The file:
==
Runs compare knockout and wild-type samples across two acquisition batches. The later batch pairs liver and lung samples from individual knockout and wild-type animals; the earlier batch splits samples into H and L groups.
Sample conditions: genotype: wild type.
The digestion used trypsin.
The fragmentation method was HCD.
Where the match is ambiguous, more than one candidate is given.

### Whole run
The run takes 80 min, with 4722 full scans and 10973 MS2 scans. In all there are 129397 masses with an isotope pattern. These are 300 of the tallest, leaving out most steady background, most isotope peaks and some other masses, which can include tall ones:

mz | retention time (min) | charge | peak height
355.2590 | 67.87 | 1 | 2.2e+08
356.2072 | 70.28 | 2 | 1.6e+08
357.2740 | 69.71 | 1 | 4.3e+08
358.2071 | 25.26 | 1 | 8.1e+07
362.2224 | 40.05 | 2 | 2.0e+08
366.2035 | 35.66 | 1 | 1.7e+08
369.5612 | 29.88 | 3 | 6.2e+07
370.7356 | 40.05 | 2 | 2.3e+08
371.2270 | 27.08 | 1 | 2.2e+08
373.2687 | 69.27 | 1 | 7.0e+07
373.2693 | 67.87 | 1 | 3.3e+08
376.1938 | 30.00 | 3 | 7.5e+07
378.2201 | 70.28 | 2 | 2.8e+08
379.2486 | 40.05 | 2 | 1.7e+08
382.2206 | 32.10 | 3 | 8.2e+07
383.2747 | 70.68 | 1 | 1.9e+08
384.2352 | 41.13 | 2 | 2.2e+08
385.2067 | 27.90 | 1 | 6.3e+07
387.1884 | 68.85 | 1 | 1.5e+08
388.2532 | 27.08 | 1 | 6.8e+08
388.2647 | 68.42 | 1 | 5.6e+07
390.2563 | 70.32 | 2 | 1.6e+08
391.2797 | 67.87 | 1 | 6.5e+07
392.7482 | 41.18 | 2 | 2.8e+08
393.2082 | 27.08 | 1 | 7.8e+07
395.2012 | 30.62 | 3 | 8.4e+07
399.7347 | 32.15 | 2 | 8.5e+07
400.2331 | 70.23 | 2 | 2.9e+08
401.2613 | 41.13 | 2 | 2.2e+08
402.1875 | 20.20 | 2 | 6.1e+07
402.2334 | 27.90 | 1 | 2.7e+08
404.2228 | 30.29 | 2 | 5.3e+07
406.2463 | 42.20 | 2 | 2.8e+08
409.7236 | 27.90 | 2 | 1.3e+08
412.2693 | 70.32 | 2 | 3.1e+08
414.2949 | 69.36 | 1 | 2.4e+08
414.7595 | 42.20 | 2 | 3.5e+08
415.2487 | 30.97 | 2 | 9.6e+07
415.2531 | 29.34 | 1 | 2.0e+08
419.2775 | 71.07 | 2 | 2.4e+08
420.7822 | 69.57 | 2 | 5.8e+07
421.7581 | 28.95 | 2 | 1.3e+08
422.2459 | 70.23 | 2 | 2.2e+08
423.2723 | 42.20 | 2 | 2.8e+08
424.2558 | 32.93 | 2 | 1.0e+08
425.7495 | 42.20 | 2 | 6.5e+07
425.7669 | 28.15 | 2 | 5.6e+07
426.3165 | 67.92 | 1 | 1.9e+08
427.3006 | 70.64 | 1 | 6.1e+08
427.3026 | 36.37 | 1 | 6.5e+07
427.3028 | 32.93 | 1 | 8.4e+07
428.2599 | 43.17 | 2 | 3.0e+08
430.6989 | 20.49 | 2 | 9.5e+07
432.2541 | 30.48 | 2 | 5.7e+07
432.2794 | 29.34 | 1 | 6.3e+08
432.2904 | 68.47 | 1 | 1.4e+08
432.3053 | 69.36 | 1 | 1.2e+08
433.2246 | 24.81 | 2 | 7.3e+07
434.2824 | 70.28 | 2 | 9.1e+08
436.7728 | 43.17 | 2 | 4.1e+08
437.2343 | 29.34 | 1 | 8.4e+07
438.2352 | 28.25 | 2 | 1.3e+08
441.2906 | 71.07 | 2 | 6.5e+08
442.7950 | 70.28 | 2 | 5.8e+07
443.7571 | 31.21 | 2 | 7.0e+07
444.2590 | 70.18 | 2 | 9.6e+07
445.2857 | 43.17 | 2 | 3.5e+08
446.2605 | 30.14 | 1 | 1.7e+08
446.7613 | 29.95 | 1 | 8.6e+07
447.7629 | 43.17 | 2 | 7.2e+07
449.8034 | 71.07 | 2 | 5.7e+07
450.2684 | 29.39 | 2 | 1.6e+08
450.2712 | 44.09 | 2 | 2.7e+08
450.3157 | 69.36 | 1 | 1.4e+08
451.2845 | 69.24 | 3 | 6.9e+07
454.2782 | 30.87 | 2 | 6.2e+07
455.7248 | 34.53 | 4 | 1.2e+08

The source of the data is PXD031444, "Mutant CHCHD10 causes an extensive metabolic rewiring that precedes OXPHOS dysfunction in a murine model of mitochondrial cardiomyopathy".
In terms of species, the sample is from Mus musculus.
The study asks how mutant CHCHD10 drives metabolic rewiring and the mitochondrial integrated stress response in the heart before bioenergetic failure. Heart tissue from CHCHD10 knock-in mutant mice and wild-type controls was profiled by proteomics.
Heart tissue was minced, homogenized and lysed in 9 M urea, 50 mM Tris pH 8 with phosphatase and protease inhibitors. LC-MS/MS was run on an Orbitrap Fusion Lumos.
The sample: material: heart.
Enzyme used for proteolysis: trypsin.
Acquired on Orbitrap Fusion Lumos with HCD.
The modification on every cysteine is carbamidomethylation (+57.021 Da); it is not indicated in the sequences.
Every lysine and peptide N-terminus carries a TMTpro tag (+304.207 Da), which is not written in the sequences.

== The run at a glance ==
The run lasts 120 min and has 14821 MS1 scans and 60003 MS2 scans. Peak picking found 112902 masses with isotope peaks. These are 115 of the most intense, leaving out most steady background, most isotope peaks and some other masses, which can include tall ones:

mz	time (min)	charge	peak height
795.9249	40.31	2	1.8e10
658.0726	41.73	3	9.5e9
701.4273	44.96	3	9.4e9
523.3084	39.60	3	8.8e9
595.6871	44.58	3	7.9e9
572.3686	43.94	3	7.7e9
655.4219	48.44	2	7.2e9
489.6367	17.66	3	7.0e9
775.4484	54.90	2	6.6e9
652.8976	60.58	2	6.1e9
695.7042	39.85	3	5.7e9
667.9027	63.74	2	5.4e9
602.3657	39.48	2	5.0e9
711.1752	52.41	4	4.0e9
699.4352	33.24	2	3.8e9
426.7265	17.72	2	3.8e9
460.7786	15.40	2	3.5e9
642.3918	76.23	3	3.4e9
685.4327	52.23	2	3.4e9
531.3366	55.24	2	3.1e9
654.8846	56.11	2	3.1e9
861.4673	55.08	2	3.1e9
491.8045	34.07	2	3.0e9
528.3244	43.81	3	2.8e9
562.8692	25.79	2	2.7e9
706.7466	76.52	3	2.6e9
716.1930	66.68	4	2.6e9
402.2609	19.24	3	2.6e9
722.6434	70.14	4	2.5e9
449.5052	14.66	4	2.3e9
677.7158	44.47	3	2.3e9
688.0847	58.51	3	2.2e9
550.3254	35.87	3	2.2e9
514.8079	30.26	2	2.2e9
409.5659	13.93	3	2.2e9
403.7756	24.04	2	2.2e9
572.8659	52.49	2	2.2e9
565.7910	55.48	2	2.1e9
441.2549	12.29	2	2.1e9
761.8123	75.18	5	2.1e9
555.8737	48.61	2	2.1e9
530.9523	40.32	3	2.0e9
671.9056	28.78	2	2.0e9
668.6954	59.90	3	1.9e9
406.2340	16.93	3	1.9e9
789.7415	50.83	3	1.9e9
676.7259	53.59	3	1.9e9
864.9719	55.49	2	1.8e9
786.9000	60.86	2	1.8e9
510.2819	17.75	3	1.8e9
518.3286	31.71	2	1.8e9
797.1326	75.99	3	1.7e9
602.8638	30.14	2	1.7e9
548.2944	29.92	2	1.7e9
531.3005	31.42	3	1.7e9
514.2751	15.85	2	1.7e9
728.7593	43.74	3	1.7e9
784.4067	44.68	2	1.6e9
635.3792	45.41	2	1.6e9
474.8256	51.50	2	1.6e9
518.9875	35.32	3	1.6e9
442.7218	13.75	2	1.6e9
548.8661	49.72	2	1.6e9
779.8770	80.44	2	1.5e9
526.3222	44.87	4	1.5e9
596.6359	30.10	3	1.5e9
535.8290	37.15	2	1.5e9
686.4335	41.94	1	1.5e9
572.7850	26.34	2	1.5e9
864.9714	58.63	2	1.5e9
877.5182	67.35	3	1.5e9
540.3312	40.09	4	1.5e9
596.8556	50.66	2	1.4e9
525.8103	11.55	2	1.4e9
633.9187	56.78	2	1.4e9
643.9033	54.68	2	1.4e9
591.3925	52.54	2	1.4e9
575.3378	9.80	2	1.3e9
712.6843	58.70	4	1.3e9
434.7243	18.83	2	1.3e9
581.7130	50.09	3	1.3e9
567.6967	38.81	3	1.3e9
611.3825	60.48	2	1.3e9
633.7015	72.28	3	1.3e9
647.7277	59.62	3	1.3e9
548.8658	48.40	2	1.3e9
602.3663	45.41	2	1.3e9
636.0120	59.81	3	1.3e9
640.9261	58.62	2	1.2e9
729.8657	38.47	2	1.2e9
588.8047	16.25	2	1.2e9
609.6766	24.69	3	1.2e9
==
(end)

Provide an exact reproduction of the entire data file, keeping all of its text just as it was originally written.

Runs compare knockout and wild-type samples across two acquisition batches. The later batch pairs liver and lung samples from individual knockout and wild-type animals; the earlier batch splits samples into H and L groups.
Sample conditions: genotype: wild type.
The digestion used trypsin.
The fragmentation method was HCD.
Where the match is ambiguous, more than one candidate is given.

### Whole run
The run takes 80 min, with 4722 full scans and 10973 MS2 scans. In all there are 129397 masses with an isotope pattern. These are 300 of the tallest, leaving out most steady background, most isotope peaks and some other masses, which can include tall ones:

mz | retention time (min) | charge | peak height
355.2590 | 67.87 | 1 | 2.2e+08
356.2072 | 70.28 | 2 | 1.6e+08
357.2740 | 69.71 | 1 | 4.3e+08
358.2071 | 25.26 | 1 | 8.1e+07
362.2224 | 40.05 | 2 | 2.0e+08
366.2035 | 35.66 | 1 | 1.7e+08
369.5612 | 29.88 | 3 | 6.2e+07
370.7356 | 40.05 | 2 | 2.3e+08
371.2270 | 27.08 | 1 | 2.2e+08
373.2687 | 69.27 | 1 | 7.0e+07
373.2693 | 67.87 | 1 | 3.3e+08
376.1938 | 30.00 | 3 | 7.5e+07
378.2201 | 70.28 | 2 | 2.8e+08
379.2486 | 40.05 | 2 | 1.7e+08
382.2206 | 32.10 | 3 | 8.2e+07
383.2747 | 70.68 | 1 | 1.9e+08
384.2352 | 41.13 | 2 | 2.2e+08
385.2067 | 27.90 | 1 | 6.3e+07
387.1884 | 68.85 | 1 | 1.5e+08
388.2532 | 27.08 | 1 | 6.8e+08
388.2647 | 68.42 | 1 | 5.6e+07
390.2563 | 70.32 | 2 | 1.6e+08
391.2797 | 67.87 | 1 | 6.5e+07
392.7482 | 41.18 | 2 | 2.8e+08
393.2082 | 27.08 | 1 | 7.8e+07
395.2012 | 30.62 | 3 | 8.4e+07
399.7347 | 32.15 | 2 | 8.5e+07
400.2331 | 70.23 | 2 | 2.9e+08
401.2613 | 41.13 | 2 | 2.2e+08
402.1875 | 20.20 | 2 | 6.1e+07
402.2334 | 27.90 | 1 | 2.7e+08
404.2228 | 30.29 | 2 | 5.3e+07
406.2463 | 42.20 | 2 | 2.8e+08
409.7236 | 27.90 | 2 | 1.3e+08
412.2693 | 70.32 | 2 | 3.1e+08
414.2949 | 69.36 | 1 | 2.4e+08
414.7595 | 42.20 | 2 | 3.5e+08
415.2487 | 30.97 | 2 | 9.6e+07
415.2531 | 29.34 | 1 | 2.0e+08
419.2775 | 71.07 | 2 | 2.4e+08
420.7822 | 69.57 | 2 | 5.8e+07
421.7581 | 28.95 | 2 | 1.3e+08
422.2459 | 70.23 | 2 | 2.2e+08
423.2723 | 42.20 | 2 | 2.8e+08
424.2558 | 32.93 | 2 | 1.0e+08
425.7495 | 42.20 | 2 | 6.5e+07
425.7669 | 28.15 | 2 | 5.6e+07
426.3165 | 67.92 | 1 | 1.9e+08
427.3006 | 70.64 | 1 | 6.1e+08
427.3026 | 36.37 | 1 | 6.5e+07
427.3028 | 32.93 | 1 | 8.4e+07
428.2599 | 43.17 | 2 | 3.0e+08
430.6989 | 20.49 | 2 | 9.5e+07
432.2541 | 30.48 | 2 | 5.7e+07
432.2794 | 29.34 | 1 | 6.3e+08
432.2904 | 68.47 | 1 | 1.4e+08
432.3053 | 69.36 | 1 | 1.2e+08
433.2246 | 24.81 | 2 | 7.3e+07
434.2824 | 70.28 | 2 | 9.1e+08
436.7728 | 43.17 | 2 | 4.1e+08
437.2343 | 29.34 | 1 | 8.4e+07
438.2352 | 28.25 | 2 | 1.3e+08
441.2906 | 71.07 | 2 | 6.5e+08
442.7950 | 70.28 | 2 | 5.8e+07
443.7571 | 31.21 | 2 | 7.0e+07
444.2590 | 70.18 | 2 | 9.6e+07
445.2857 | 43.17 | 2 | 3.5e+08
446.2605 | 30.14 | 1 | 1.7e+08
446.7613 | 29.95 | 1 | 8.6e+07
447.7629 | 43.17 | 2 | 7.2e+07
449.8034 | 71.07 | 2 | 5.7e+07
450.2684 | 29.39 | 2 | 1.6e+08
450.2712 | 44.09 | 2 | 2.7e+08
450.3157 | 69.36 | 1 | 1.4e+08
451.2845 | 69.24 | 3 | 6.9e+07
454.2782 | 30.87 | 2 | 6.2e+07
455.7248 | 34.53 | 4 | 1.2e+08

The source of the data is PXD031444, "Mutant CHCHD10 causes an extensive metabolic rewiring that precedes OXPHOS dysfunction in a murine model of mitochondrial cardiomyopathy".
In terms of species, the sample is from Mus musculus.
The study asks how mutant CHCHD10 drives metabolic rewiring and the mitochondrial integrated stress response in the heart before bioenergetic failure. Heart tissue from CHCHD10 knock-in mutant mice and wild-type controls was profiled by proteomics.
Heart tissue was minced, homogenized and lysed in 9 M urea, 50 mM Tris pH 8 with phosphatase and protease inhibitors. LC-MS/MS was run on an Orbitrap Fusion Lumos.
The sample: material: heart.
Enzyme used for proteolysis: trypsin.
Acquired on Orbitrap Fusion Lumos with HCD.
The modification on every cysteine is carbamidomethylation (+57.021 Da); it is not indicated in the sequences.
Every lysine and peptide N-terminus carries a TMTpro tag (+304.207 Da), which is not written in the sequences.

== The run at a glance ==
The run lasts 120 min and has 14821 MS1 scans and 60003 MS2 scans. Peak picking found 112902 masses with isotope peaks. These are 115 of the most intense, leaving out most steady background, most isotope peaks and some other masses, which can include tall ones:

mz	time (min)	charge	peak height
795.9249	40.31	2	1.8e10
658.0726	41.73	3	9.5e9
701.4273	44.96	3	9.4e9
523.3084	39.60	3	8.8e9
595.6871	44.58	3	7.9e9
572.3686	43.94	3	7.7e9
655.4219	48.44	2	7.2e9
489.6367	17.66	3	7.0e9
775.4484	54.90	2	6.6e9
652.8976	60.58	2	6.1e9
695.7042	39.85	3	5.7e9
667.9027	63.74	2	5.4e9
602.3657	39.48	2	5.0e9
711.1752	52.41	4	4.0e9
699.4352	33.24	2	3.8e9
426.7265	17.72	2	3.8e9
460.7786	15.40	2	3.5e9
642.3918	76.23	3	3.4e9
685.4327	52.23	2	3.4e9
531.3366	55.24	2	3.1e9
654.8846	56.11	2	3.1e9
861.4673	55.08	2	3.1e9
491.8045	34.07	2	3.0e9
528.3244	43.81	3	2.8e9
562.8692	25.79	2	2.7e9
706.7466	76.52	3	2.6e9
716.1930	66.68	4	2.6e9
402.2609	19.24	3	2.6e9
722.6434	70.14	4	2.5e9
449.5052	14.66	4	2.3e9
677.7158	44.47	3	2.3e9
688.0847	58.51	3	2.2e9
550.3254	35.87	3	2.2e9
514.8079	30.26	2	2.2e9
409.5659	13.93	3	2.2e9
403.7756	24.04	2	2.2e9
572.8659	52.49	2	2.2e9
565.7910	55.48	2	2.1e9
441.2549	12.29	2	2.1e9
761.8123	75.18	5	2.1e9
555.8737	48.61	2	2.1e9
530.9523	40.32	3	2.0e9
671.9056	28.78	2	2.0e9
668.6954	59.90	3	1.9e9
406.2340	16.93	3	1.9e9
789.7415	50.83	3	1.9e9
676.7259	53.59	3	1.9e9
864.9719	55.49	2	1.8e9
786.9000	60.86	2	1.8e9
510.2819	17.75	3	1.8e9
518.3286	31.71	2	1.8e9
797.1326	75.99	3	1.7e9
602.8638	30.14	2	1.7e9
548.2944	29.92	2	1.7e9
531.3005	31.42	3	1.7e9
514.2751	15.85	2	1.7e9
728.7593	43.74	3	1.7e9
784.4067	44.68	2	1.6e9
635.3792	45.41	2	1.6e9
474.8256	51.50	2	1.6e9
518.9875	35.32	3	1.6e9
442.7218	13.75	2	1.6e9
548.8661	49.72	2	1.6e9
779.8770	80.44	2	1.5e9
526.3222	44.87	4	1.5e9
596.6359	30.10	3	1.5e9
535.8290	37.15	2	1.5e9
686.4335	41.94	1	1.5e9
572.7850	26.34	2	1.5e9
864.9714	58.63	2	1.5e9
877.5182	67.35	3	1.5e9
540.3312	40.09	4	1.5e9
596.8556	50.66	2	1.4e9
525.8103	11.55	2	1.4e9
633.9187	56.78	2	1.4e9
643.9033	54.68	2	1.4e9
591.3925	52.54	2	1.4e9
575.3378	9.80	2	1.3e9
712.6843	58.70	4	1.3e9
434.7243	18.83	2	1.3e9
581.7130	50.09	3	1.3e9
567.6967	38.81	3	1.3e9
611.3825	60.48	2	1.3e9
633.7015	72.28	3	1.3e9
647.7277	59.62	3	1.3e9
548.8658	48.40	2	1.3e9
602.3663	45.41	2	1.3e9
636.0120	59.81	3	1.3e9
640.9261	58.62	2	1.2e9
729.8657	38.47	2	1.2e9
588.8047	16.25	2	1.2e9
609.6766	24.69	3	1.2e9